Cicero (sometimes called the Fool of Hearts) is an Imperial assassin and Keeper of the Dark Brotherhood. As Keeper, he was responsible for caring for the Night Mother's body and casket. Little is known of him before 4E 186, when he arrived at the Dark Brotherhood Sanctuary in Cheydinhal and started keeping a journal detailing some of his many contracts. When the Night Mother's crypt in Bravil was desecrated, the coffin was brought to Cheydinhal, and Cicero was appointed Keeper. He was an accomplished assassin who was extremely deadly with a dagger, and while honored to become Keeper, he was reluctant to abandon his work. Before starting his new duties, he was allowed one last assassination, an unnamed jester whose laughter Cicero never forgot. As the Dark Brotherhood slowly deteriorated over the years, Cicero fled to Skyrim with the Night Mother's body, where one last chapter of the organization remained active. He hoped to find a haven for the Night Mother, and to find a Listener who could rejuvenate the Brotherhood. For more information, see the lore article.
Clarentavious Valisious (?b - ?d)
Empress Regent Clivia Tharn (?b - ?d)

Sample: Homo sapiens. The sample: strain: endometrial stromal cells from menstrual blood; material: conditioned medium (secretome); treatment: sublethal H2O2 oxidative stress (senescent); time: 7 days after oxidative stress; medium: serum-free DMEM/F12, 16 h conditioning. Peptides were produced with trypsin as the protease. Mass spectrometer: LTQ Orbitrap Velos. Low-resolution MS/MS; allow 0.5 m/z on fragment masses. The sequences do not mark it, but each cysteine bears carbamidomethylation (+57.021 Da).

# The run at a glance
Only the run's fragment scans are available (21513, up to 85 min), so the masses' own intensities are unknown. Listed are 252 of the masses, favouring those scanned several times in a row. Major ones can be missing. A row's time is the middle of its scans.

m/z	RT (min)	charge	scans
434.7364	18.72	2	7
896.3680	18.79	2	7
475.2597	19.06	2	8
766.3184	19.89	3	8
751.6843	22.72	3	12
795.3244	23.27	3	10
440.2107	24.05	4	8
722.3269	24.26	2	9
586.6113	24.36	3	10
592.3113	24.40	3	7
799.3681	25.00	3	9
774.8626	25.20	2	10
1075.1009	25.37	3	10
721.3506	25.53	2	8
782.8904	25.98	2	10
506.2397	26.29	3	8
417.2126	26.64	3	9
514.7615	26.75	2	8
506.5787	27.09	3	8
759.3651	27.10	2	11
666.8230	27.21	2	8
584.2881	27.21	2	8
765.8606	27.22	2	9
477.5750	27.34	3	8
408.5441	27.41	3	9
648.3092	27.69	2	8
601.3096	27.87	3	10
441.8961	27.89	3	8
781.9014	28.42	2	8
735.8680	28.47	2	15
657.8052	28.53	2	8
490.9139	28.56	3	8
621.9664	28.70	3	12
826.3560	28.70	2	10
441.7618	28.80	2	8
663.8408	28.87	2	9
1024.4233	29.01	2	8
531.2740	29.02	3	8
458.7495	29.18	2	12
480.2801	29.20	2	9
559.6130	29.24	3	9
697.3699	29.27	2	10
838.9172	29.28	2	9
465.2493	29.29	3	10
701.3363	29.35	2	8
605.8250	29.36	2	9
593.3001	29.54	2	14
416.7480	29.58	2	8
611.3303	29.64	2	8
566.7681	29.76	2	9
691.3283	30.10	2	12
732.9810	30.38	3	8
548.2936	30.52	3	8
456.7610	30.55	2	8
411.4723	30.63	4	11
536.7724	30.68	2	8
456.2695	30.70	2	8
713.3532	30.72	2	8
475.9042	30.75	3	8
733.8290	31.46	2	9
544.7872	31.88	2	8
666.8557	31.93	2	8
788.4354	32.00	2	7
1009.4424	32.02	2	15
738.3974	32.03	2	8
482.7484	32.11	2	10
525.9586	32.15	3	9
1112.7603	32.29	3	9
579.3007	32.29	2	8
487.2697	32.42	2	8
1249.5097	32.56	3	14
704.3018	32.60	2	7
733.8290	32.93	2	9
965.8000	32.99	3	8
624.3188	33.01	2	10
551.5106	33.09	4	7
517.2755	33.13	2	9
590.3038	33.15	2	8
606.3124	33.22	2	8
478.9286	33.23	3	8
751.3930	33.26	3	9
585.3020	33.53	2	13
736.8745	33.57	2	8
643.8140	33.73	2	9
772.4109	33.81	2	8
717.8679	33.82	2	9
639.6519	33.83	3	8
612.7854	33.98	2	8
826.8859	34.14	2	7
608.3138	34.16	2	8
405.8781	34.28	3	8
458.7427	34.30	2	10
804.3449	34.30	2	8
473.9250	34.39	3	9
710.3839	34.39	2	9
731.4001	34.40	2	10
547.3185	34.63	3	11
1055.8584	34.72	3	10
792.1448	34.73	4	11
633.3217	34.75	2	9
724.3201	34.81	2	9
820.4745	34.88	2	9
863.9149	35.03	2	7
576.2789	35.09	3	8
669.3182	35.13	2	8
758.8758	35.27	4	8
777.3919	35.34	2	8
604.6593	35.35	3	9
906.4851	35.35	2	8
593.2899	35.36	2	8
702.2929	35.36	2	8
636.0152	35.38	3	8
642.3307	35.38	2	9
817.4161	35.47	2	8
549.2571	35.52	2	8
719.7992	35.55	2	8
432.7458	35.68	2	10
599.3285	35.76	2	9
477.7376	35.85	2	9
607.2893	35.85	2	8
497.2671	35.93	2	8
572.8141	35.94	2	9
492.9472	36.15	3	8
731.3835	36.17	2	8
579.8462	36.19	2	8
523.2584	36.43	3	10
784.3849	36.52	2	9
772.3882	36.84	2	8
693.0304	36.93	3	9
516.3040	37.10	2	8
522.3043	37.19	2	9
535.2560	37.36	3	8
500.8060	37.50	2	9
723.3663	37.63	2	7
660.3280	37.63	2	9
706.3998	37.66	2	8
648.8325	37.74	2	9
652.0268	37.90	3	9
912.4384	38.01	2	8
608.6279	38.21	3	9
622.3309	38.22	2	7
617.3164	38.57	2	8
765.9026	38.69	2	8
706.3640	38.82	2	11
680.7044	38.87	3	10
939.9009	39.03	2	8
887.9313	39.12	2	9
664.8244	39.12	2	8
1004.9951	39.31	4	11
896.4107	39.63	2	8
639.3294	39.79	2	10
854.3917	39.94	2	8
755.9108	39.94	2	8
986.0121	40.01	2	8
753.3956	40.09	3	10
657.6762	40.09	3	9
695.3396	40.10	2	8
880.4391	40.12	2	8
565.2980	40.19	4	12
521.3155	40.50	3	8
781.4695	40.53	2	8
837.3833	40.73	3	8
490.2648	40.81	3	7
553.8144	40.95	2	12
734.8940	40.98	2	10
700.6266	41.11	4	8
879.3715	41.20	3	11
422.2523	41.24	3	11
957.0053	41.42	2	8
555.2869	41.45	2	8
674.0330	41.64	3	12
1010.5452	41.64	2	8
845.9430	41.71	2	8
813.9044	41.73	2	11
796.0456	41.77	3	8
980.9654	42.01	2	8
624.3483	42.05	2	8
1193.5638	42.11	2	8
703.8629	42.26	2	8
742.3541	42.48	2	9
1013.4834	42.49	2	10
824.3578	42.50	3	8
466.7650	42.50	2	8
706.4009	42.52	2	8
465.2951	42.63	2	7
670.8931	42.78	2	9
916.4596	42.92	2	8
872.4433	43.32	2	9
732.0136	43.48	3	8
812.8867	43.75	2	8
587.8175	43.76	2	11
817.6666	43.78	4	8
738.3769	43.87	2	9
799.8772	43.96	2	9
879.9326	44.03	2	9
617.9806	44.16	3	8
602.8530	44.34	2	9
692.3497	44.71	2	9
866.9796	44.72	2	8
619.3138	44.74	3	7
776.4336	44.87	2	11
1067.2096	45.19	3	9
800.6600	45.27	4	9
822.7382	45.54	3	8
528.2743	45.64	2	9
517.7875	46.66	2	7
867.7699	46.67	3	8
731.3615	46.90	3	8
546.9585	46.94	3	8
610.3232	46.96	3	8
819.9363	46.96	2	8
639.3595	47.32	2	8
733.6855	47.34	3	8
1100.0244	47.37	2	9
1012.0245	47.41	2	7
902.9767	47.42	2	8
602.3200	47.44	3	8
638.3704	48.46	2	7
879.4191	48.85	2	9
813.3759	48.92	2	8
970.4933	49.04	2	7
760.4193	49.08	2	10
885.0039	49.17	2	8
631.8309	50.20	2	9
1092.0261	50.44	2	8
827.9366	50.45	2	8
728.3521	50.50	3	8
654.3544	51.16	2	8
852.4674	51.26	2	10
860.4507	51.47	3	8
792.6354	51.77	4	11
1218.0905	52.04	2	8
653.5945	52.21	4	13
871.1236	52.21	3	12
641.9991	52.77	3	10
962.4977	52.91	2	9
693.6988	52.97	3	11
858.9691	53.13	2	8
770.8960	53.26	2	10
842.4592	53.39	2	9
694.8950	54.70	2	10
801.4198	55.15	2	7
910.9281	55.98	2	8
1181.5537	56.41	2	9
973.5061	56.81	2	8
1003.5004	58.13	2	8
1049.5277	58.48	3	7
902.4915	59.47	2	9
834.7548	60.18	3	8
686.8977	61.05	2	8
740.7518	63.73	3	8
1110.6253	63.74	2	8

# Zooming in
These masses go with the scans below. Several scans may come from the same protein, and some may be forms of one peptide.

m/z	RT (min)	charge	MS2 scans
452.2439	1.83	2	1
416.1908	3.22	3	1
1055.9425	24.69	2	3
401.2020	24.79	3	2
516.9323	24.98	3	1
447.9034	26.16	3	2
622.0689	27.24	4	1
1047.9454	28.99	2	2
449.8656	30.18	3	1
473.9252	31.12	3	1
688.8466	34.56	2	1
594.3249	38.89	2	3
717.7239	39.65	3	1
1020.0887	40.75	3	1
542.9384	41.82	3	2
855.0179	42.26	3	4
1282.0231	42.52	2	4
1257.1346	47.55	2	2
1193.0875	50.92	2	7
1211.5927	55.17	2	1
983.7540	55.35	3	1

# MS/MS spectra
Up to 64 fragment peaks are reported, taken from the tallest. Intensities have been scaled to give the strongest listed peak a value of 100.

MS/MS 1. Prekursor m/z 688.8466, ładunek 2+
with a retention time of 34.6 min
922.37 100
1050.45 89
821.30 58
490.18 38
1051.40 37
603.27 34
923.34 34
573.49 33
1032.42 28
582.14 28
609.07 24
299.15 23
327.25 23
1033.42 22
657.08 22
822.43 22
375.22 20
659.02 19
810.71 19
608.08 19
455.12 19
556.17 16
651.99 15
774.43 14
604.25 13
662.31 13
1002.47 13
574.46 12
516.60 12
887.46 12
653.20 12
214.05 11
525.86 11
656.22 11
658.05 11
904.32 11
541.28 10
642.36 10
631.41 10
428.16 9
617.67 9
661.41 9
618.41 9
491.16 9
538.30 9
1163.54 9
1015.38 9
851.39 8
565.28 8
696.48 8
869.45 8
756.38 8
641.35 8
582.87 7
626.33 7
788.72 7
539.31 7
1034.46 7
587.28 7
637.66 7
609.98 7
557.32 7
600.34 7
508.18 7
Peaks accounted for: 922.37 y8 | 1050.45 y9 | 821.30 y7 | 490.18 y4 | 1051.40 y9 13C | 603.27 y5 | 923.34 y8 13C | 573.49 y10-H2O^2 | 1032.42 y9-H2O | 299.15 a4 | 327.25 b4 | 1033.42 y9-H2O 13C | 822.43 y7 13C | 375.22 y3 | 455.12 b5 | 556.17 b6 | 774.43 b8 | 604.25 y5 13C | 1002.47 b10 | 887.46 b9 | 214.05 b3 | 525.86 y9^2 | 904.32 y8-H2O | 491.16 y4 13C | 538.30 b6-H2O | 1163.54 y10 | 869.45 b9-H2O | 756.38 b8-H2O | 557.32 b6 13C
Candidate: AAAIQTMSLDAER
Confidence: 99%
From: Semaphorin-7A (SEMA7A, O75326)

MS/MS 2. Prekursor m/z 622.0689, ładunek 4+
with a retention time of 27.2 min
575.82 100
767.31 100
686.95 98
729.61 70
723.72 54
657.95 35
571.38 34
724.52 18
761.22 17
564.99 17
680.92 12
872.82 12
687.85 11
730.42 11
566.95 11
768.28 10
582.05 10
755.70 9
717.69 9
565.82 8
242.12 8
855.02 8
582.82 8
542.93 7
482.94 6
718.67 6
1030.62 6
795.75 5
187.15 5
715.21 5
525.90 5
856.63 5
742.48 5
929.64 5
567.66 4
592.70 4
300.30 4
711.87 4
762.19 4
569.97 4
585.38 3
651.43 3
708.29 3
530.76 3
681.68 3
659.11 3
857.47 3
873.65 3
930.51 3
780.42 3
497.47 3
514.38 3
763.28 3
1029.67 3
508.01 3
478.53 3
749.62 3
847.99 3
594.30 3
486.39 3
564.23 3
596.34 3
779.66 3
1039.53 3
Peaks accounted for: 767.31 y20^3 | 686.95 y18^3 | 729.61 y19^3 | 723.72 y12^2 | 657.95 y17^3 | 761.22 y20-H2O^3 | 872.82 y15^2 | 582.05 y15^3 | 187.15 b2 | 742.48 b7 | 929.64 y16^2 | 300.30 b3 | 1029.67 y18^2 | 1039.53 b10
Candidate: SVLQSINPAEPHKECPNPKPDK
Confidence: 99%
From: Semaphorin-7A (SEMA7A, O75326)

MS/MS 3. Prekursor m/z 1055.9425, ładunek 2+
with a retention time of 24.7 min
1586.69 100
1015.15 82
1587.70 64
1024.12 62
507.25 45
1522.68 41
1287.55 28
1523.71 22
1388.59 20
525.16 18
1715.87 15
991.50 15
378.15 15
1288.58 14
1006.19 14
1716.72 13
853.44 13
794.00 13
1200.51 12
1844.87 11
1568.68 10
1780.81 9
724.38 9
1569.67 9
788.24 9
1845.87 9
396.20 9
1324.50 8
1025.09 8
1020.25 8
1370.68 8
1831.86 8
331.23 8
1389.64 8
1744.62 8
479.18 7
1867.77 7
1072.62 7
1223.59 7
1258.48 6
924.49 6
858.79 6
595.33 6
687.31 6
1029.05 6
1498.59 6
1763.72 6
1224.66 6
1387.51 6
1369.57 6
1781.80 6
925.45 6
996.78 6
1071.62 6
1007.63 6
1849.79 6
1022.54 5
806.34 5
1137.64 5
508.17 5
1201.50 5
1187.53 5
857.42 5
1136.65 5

Clivia Tharn was the ruler of the Empire of Cyrodiil during the Interregnum. A member of the prominent Tharn family, born to Abnur Tharn and his seventh wife, Pulasia, and Abnur's sixteenth daughter overall. She was also the widow of former Emperors Leovic and Varen Aquilarios. Abnur had plans for her first child to inherit the throne, but by the time of the Alliance War she was "comfortably lodged in Mannimarco's pocket", and had disappeared from the public eye months before the Planemeld. When she was 7-years-old, Clivia played a game of Imperial War-Chess with her younger relative Euraxia and played an illegal move. Outraged, Euraxia taunted her by saying that she would one day be queen of Rimmen, but Clivia remained unimpressed, stating she would be the Empress. Her sister Septima noted that while she lacked instinctive prowess in the magical and political arts, Abnur groomed her for the Ruby Throne because she had an innate ability to command others, and they would have no choice but to follow. She married Leovic of the Longhouse Emperors, and served as his consort. When Leovic was overthrown and killed in a violent rebellion for legalizing Daedra worship in the Empire, his usurper, Duke Varen Aquilarios of Chorrol, wed Clivia to consolidate his rule. When the Five Companions embarked on a journey to locate the Amulet of Kings, Abnur sent Clivia a letter instructing her to oversee the Elder Council in his absence and saying that if Mannimarco's plan to relight the Dragonfires worked, her first child would inherit the whole of Tamriel.